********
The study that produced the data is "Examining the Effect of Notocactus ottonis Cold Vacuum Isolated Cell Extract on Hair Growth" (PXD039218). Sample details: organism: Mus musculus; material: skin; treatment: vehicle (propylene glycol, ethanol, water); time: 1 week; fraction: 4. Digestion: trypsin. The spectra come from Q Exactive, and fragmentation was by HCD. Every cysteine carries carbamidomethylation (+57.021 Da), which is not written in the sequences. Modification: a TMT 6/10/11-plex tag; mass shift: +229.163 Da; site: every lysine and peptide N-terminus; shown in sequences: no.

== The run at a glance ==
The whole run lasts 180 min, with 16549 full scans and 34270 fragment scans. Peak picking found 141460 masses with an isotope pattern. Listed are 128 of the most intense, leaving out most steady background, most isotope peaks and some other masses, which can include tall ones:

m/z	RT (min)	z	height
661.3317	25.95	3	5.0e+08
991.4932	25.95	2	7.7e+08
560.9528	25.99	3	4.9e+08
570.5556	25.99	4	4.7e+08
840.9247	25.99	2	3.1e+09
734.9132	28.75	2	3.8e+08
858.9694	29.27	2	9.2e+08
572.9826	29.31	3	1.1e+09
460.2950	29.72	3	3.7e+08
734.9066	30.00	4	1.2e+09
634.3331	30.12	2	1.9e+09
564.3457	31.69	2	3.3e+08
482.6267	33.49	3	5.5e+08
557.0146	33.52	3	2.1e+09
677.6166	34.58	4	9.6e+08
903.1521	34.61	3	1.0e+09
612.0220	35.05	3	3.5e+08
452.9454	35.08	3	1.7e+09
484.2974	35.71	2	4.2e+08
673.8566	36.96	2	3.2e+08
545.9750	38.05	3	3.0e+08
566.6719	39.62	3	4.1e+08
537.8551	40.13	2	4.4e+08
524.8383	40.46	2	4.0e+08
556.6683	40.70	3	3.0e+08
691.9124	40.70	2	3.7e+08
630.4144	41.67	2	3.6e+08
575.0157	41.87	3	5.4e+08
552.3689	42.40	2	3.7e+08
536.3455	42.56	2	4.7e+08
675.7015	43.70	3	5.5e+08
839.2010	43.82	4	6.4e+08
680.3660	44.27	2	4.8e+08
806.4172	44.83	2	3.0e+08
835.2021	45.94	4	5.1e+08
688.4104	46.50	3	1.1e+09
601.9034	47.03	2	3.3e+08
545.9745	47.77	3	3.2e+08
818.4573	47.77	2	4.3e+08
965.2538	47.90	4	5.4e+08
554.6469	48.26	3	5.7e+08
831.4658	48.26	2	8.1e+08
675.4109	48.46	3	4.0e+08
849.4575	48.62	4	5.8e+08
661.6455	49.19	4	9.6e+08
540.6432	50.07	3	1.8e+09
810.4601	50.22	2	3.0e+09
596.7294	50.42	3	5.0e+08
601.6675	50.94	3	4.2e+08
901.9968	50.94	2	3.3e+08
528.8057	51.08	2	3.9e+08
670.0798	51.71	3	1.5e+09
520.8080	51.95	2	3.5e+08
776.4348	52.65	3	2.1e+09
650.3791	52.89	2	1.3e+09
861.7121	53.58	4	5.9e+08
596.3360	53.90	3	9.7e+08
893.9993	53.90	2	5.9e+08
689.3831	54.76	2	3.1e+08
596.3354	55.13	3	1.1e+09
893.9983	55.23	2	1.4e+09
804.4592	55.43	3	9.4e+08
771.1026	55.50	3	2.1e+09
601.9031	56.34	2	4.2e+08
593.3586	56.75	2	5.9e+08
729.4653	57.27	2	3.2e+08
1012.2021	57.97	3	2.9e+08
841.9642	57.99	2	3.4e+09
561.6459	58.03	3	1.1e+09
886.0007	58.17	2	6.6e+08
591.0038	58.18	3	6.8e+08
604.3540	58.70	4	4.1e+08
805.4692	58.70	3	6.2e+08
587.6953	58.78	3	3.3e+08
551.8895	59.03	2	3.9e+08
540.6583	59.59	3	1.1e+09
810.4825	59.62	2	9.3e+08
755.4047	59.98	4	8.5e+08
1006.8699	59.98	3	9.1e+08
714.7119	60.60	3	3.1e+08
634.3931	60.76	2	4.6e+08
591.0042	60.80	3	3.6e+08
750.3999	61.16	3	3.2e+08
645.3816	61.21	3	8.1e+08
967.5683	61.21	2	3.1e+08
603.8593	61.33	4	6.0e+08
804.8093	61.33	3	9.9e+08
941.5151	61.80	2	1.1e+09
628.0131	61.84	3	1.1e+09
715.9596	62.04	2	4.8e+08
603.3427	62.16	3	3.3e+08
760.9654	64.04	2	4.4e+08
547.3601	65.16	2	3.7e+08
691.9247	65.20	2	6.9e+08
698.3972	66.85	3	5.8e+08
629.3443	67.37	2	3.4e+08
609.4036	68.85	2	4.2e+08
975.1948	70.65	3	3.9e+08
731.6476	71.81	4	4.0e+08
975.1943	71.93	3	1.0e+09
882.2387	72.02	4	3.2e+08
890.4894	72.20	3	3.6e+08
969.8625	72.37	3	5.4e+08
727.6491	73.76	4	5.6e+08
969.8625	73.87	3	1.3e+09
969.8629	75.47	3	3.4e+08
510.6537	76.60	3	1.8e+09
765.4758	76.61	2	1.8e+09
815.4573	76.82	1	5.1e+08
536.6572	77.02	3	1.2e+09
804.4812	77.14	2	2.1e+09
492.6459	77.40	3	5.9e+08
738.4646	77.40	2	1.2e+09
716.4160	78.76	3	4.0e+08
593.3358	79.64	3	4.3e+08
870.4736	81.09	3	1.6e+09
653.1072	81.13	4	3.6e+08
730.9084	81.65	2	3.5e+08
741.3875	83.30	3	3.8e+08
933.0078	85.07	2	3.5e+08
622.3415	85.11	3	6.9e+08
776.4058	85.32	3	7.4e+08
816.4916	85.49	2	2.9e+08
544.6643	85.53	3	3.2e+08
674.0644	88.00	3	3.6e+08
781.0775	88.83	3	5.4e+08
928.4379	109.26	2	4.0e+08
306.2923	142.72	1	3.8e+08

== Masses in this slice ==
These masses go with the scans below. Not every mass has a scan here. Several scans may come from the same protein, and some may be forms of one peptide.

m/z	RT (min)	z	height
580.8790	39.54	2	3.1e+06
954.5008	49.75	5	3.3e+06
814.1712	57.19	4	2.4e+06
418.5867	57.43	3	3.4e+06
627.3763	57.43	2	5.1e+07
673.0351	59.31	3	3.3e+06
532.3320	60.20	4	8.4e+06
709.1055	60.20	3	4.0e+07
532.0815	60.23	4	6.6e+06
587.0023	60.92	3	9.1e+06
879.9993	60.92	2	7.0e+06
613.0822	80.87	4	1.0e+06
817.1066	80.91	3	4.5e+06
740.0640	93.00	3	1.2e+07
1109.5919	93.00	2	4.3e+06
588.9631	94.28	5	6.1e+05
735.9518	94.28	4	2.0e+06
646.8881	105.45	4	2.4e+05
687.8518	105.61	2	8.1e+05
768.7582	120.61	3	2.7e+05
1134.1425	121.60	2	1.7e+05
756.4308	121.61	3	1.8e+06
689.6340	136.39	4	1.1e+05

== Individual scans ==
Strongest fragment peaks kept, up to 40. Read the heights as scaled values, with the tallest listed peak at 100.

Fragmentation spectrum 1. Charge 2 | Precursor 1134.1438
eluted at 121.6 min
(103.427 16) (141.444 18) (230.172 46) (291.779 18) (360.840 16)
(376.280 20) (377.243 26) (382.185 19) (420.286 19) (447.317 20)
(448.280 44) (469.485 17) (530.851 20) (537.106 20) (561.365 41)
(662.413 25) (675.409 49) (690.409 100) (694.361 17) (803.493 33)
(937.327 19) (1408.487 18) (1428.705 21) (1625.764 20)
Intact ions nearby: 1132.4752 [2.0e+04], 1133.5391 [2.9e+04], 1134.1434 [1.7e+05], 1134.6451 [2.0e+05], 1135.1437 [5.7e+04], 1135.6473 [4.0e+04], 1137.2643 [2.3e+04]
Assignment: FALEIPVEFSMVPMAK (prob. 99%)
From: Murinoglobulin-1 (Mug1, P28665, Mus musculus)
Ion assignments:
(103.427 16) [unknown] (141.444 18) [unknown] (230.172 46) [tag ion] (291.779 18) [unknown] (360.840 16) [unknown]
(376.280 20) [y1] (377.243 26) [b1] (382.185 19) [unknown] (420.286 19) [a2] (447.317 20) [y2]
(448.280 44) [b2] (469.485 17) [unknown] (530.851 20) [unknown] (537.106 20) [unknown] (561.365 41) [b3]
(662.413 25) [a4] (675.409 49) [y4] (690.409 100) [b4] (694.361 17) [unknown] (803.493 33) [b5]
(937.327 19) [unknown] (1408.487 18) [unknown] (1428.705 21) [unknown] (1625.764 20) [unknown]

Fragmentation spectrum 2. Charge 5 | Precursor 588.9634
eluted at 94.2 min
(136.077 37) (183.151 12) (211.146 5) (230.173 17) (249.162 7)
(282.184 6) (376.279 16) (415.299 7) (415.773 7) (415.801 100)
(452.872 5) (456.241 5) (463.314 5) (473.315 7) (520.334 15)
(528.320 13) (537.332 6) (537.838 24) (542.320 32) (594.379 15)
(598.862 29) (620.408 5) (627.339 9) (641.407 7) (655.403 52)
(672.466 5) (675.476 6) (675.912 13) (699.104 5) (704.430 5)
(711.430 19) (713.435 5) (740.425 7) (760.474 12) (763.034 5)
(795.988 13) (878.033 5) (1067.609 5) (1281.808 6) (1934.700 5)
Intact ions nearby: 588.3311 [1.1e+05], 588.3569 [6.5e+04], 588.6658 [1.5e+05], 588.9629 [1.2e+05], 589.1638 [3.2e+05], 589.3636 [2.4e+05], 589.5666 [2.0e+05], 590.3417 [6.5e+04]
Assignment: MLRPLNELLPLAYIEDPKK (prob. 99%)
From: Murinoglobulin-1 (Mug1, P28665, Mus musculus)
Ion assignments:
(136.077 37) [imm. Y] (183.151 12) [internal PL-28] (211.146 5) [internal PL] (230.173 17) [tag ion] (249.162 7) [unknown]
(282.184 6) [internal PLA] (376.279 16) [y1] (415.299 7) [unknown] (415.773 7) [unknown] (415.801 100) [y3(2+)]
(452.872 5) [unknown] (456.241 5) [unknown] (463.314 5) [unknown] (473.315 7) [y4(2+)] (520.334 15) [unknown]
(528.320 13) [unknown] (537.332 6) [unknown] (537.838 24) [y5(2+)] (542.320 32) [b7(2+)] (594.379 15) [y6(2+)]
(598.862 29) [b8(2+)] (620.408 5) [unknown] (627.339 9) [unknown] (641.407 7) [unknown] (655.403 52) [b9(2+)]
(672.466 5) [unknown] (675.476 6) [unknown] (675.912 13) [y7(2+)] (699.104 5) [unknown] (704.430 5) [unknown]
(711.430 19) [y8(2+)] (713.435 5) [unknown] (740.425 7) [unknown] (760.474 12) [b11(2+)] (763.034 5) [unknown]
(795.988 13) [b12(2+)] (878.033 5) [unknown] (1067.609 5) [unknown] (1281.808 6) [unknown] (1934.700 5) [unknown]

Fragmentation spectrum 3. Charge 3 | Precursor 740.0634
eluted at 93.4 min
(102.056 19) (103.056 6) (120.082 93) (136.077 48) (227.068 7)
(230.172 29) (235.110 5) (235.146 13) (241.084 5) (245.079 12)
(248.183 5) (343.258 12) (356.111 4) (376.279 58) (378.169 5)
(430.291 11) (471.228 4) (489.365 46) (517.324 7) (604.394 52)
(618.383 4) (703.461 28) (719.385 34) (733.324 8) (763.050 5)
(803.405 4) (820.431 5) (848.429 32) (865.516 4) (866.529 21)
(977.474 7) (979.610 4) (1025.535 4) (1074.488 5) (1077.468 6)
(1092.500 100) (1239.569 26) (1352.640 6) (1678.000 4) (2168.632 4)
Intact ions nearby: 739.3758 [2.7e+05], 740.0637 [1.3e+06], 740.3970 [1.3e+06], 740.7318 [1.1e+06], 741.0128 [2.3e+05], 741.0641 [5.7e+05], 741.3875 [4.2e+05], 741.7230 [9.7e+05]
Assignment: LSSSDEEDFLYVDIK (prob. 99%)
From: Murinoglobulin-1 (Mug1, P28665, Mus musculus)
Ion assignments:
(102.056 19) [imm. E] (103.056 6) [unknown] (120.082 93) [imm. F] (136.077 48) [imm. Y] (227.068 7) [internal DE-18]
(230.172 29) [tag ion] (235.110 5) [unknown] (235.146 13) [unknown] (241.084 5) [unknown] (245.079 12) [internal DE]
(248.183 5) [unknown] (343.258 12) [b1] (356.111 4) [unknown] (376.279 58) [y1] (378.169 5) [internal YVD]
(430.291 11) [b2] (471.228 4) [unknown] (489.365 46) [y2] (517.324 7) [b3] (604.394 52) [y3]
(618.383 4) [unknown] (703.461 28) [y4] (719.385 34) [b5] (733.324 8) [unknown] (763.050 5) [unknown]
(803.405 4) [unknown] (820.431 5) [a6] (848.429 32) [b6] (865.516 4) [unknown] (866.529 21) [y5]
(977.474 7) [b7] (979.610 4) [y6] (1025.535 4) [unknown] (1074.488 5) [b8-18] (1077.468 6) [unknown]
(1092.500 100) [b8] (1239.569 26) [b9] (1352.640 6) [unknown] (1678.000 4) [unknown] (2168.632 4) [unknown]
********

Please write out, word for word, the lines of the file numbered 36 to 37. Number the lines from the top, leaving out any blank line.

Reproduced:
839.2010	43.82	4	6.4e+08
680.3660	44.27	2	4.8e+08